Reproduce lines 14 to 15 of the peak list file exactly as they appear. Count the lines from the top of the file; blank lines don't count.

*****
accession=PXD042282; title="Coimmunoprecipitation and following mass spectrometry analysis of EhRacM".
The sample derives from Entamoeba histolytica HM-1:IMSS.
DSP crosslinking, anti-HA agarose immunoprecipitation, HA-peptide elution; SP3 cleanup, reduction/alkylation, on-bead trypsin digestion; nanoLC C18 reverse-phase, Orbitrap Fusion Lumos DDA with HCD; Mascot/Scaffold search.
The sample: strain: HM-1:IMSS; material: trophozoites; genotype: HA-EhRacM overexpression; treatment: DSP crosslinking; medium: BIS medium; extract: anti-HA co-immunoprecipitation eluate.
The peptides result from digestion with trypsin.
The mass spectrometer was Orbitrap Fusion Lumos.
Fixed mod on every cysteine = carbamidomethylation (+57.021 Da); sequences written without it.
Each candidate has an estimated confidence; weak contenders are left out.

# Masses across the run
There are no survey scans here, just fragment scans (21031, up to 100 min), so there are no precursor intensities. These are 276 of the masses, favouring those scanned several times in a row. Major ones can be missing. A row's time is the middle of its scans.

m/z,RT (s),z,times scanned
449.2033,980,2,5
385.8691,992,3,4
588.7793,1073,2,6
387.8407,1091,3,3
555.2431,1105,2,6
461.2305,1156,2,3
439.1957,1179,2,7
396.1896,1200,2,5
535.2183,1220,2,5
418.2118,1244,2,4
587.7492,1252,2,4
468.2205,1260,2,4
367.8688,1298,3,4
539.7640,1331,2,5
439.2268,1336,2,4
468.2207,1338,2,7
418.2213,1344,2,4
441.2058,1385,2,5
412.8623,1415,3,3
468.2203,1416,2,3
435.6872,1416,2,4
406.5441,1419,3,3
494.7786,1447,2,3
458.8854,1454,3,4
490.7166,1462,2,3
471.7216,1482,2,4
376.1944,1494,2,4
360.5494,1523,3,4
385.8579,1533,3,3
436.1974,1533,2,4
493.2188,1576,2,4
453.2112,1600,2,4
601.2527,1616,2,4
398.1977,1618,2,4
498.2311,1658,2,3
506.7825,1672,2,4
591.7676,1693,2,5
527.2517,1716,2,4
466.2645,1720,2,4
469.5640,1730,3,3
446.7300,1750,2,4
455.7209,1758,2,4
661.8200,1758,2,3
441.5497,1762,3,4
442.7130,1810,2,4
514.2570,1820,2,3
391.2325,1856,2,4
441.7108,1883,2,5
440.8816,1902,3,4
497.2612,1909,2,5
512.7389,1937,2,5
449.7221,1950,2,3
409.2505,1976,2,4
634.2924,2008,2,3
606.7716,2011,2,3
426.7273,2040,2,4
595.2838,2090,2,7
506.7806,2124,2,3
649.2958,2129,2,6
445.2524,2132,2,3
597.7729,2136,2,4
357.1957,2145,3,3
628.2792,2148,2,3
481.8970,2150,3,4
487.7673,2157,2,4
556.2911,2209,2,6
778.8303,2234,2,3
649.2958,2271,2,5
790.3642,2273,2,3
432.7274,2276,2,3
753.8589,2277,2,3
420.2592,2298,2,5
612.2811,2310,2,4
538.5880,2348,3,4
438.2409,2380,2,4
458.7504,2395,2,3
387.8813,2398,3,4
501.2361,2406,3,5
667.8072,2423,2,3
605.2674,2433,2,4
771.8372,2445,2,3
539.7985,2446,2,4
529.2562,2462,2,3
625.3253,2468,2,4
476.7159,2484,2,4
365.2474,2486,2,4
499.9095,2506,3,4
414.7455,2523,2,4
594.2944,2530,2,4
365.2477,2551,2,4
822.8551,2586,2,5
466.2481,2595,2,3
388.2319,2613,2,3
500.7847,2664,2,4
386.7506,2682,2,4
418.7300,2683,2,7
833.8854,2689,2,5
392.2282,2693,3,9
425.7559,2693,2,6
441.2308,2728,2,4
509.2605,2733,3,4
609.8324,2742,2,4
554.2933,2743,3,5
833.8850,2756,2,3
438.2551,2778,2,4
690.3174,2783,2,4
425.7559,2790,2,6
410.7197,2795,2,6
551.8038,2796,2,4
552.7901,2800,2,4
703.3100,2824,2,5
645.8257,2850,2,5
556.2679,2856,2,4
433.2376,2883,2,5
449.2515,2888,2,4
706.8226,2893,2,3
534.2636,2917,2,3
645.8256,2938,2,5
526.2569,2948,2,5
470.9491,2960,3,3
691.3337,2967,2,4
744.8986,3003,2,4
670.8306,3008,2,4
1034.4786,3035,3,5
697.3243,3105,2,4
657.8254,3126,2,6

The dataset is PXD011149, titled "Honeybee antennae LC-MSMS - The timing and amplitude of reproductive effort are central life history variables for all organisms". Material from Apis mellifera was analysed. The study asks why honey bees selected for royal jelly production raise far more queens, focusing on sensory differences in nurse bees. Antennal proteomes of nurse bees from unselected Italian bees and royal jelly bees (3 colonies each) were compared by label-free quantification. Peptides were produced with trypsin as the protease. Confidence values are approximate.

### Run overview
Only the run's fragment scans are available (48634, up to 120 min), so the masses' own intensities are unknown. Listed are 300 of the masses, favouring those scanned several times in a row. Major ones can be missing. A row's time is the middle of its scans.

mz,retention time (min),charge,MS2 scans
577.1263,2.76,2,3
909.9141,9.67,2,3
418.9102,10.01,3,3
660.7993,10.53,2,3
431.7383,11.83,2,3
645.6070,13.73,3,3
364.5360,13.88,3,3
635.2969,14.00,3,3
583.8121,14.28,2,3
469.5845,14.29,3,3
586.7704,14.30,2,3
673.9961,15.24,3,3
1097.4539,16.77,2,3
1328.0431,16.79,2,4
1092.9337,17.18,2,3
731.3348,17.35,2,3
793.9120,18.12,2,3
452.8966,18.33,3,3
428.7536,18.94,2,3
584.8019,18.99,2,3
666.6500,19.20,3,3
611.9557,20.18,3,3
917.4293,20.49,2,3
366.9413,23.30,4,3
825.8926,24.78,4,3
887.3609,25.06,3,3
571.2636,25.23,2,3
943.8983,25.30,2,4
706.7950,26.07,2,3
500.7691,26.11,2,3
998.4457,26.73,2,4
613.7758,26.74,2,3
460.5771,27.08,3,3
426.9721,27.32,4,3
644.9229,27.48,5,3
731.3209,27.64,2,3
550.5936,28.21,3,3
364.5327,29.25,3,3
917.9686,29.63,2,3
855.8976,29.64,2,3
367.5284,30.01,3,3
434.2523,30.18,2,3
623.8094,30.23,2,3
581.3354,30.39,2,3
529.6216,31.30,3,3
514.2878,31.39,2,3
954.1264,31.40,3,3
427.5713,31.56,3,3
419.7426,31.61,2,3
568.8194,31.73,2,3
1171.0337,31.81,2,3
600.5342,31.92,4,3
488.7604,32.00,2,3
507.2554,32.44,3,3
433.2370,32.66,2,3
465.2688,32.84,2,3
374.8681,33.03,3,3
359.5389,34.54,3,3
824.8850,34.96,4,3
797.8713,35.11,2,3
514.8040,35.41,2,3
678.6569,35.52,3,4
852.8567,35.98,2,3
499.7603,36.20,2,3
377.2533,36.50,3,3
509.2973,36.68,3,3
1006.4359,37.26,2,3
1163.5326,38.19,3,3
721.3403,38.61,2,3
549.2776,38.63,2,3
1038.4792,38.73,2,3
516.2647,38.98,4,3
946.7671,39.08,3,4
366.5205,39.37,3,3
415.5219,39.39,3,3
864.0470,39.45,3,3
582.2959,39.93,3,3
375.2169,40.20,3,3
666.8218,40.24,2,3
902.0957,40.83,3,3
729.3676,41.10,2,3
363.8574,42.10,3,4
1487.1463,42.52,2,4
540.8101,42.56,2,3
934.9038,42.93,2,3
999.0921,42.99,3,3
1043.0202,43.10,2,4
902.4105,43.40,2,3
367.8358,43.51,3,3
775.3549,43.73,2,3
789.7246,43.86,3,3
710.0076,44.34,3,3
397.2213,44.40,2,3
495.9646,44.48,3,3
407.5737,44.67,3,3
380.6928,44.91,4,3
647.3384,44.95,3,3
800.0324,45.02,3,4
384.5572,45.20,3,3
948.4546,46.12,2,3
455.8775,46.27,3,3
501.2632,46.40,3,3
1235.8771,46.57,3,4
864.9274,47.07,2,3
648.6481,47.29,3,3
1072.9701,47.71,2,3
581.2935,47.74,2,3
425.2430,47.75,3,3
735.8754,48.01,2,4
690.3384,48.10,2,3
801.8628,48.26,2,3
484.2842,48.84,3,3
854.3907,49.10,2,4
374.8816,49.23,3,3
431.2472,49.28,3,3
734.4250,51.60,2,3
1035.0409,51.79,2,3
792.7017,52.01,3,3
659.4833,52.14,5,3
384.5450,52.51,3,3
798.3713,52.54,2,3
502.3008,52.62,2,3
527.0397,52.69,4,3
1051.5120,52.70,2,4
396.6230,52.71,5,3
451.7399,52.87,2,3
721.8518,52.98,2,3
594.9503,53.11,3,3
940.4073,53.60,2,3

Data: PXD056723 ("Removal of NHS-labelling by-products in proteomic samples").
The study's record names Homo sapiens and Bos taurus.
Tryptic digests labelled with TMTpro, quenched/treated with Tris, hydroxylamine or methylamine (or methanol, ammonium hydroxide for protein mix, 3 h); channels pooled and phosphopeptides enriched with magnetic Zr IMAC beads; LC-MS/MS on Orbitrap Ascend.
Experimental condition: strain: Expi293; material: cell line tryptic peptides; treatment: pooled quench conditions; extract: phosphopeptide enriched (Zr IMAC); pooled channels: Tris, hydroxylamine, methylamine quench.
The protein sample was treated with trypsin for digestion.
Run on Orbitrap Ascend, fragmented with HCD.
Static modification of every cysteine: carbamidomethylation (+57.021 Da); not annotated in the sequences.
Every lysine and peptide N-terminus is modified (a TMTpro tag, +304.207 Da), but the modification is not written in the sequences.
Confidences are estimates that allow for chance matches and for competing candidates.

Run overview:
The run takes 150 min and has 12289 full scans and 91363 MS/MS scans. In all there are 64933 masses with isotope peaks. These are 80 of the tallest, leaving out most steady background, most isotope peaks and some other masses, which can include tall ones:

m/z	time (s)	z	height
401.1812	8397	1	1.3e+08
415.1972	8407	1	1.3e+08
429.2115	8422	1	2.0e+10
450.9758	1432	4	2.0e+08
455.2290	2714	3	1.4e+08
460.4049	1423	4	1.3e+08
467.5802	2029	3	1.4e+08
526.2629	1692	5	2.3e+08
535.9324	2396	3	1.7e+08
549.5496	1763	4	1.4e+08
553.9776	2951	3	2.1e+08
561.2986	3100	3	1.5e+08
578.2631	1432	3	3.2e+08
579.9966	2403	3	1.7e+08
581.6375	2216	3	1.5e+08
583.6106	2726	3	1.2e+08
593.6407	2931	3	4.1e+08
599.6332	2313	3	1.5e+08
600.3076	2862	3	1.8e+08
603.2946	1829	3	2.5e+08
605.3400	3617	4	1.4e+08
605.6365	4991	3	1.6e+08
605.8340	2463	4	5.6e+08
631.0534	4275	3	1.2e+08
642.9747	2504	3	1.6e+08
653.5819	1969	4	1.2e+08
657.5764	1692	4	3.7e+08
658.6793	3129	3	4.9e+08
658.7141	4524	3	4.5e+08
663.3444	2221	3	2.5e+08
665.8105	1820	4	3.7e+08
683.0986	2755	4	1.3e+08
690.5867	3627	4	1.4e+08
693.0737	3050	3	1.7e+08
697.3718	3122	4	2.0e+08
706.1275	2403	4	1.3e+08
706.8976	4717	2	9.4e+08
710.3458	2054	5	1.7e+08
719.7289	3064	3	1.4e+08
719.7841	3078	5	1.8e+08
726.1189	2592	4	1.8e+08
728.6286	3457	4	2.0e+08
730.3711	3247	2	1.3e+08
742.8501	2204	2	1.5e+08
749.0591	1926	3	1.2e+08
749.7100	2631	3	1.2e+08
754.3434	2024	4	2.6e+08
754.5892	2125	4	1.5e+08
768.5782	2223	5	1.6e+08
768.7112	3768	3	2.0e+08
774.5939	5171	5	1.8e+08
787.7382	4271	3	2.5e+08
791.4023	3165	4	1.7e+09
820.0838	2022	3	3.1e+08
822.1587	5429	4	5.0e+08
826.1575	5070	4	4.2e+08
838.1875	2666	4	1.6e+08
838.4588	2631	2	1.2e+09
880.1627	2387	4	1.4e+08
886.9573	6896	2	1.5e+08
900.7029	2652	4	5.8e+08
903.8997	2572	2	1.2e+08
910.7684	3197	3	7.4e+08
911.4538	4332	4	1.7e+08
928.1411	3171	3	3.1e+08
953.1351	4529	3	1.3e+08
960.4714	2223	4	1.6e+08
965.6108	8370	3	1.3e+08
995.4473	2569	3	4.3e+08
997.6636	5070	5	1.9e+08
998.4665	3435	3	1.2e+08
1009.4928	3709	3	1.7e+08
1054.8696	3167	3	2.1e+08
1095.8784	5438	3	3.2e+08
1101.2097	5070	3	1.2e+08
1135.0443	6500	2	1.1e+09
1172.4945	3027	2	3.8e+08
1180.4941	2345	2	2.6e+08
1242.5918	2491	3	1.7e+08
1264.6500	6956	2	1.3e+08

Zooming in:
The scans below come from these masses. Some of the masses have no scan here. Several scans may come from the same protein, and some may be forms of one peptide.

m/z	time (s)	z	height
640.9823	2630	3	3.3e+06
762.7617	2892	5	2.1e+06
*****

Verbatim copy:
588.7793,1073,2,6
387.8407,1091,3,3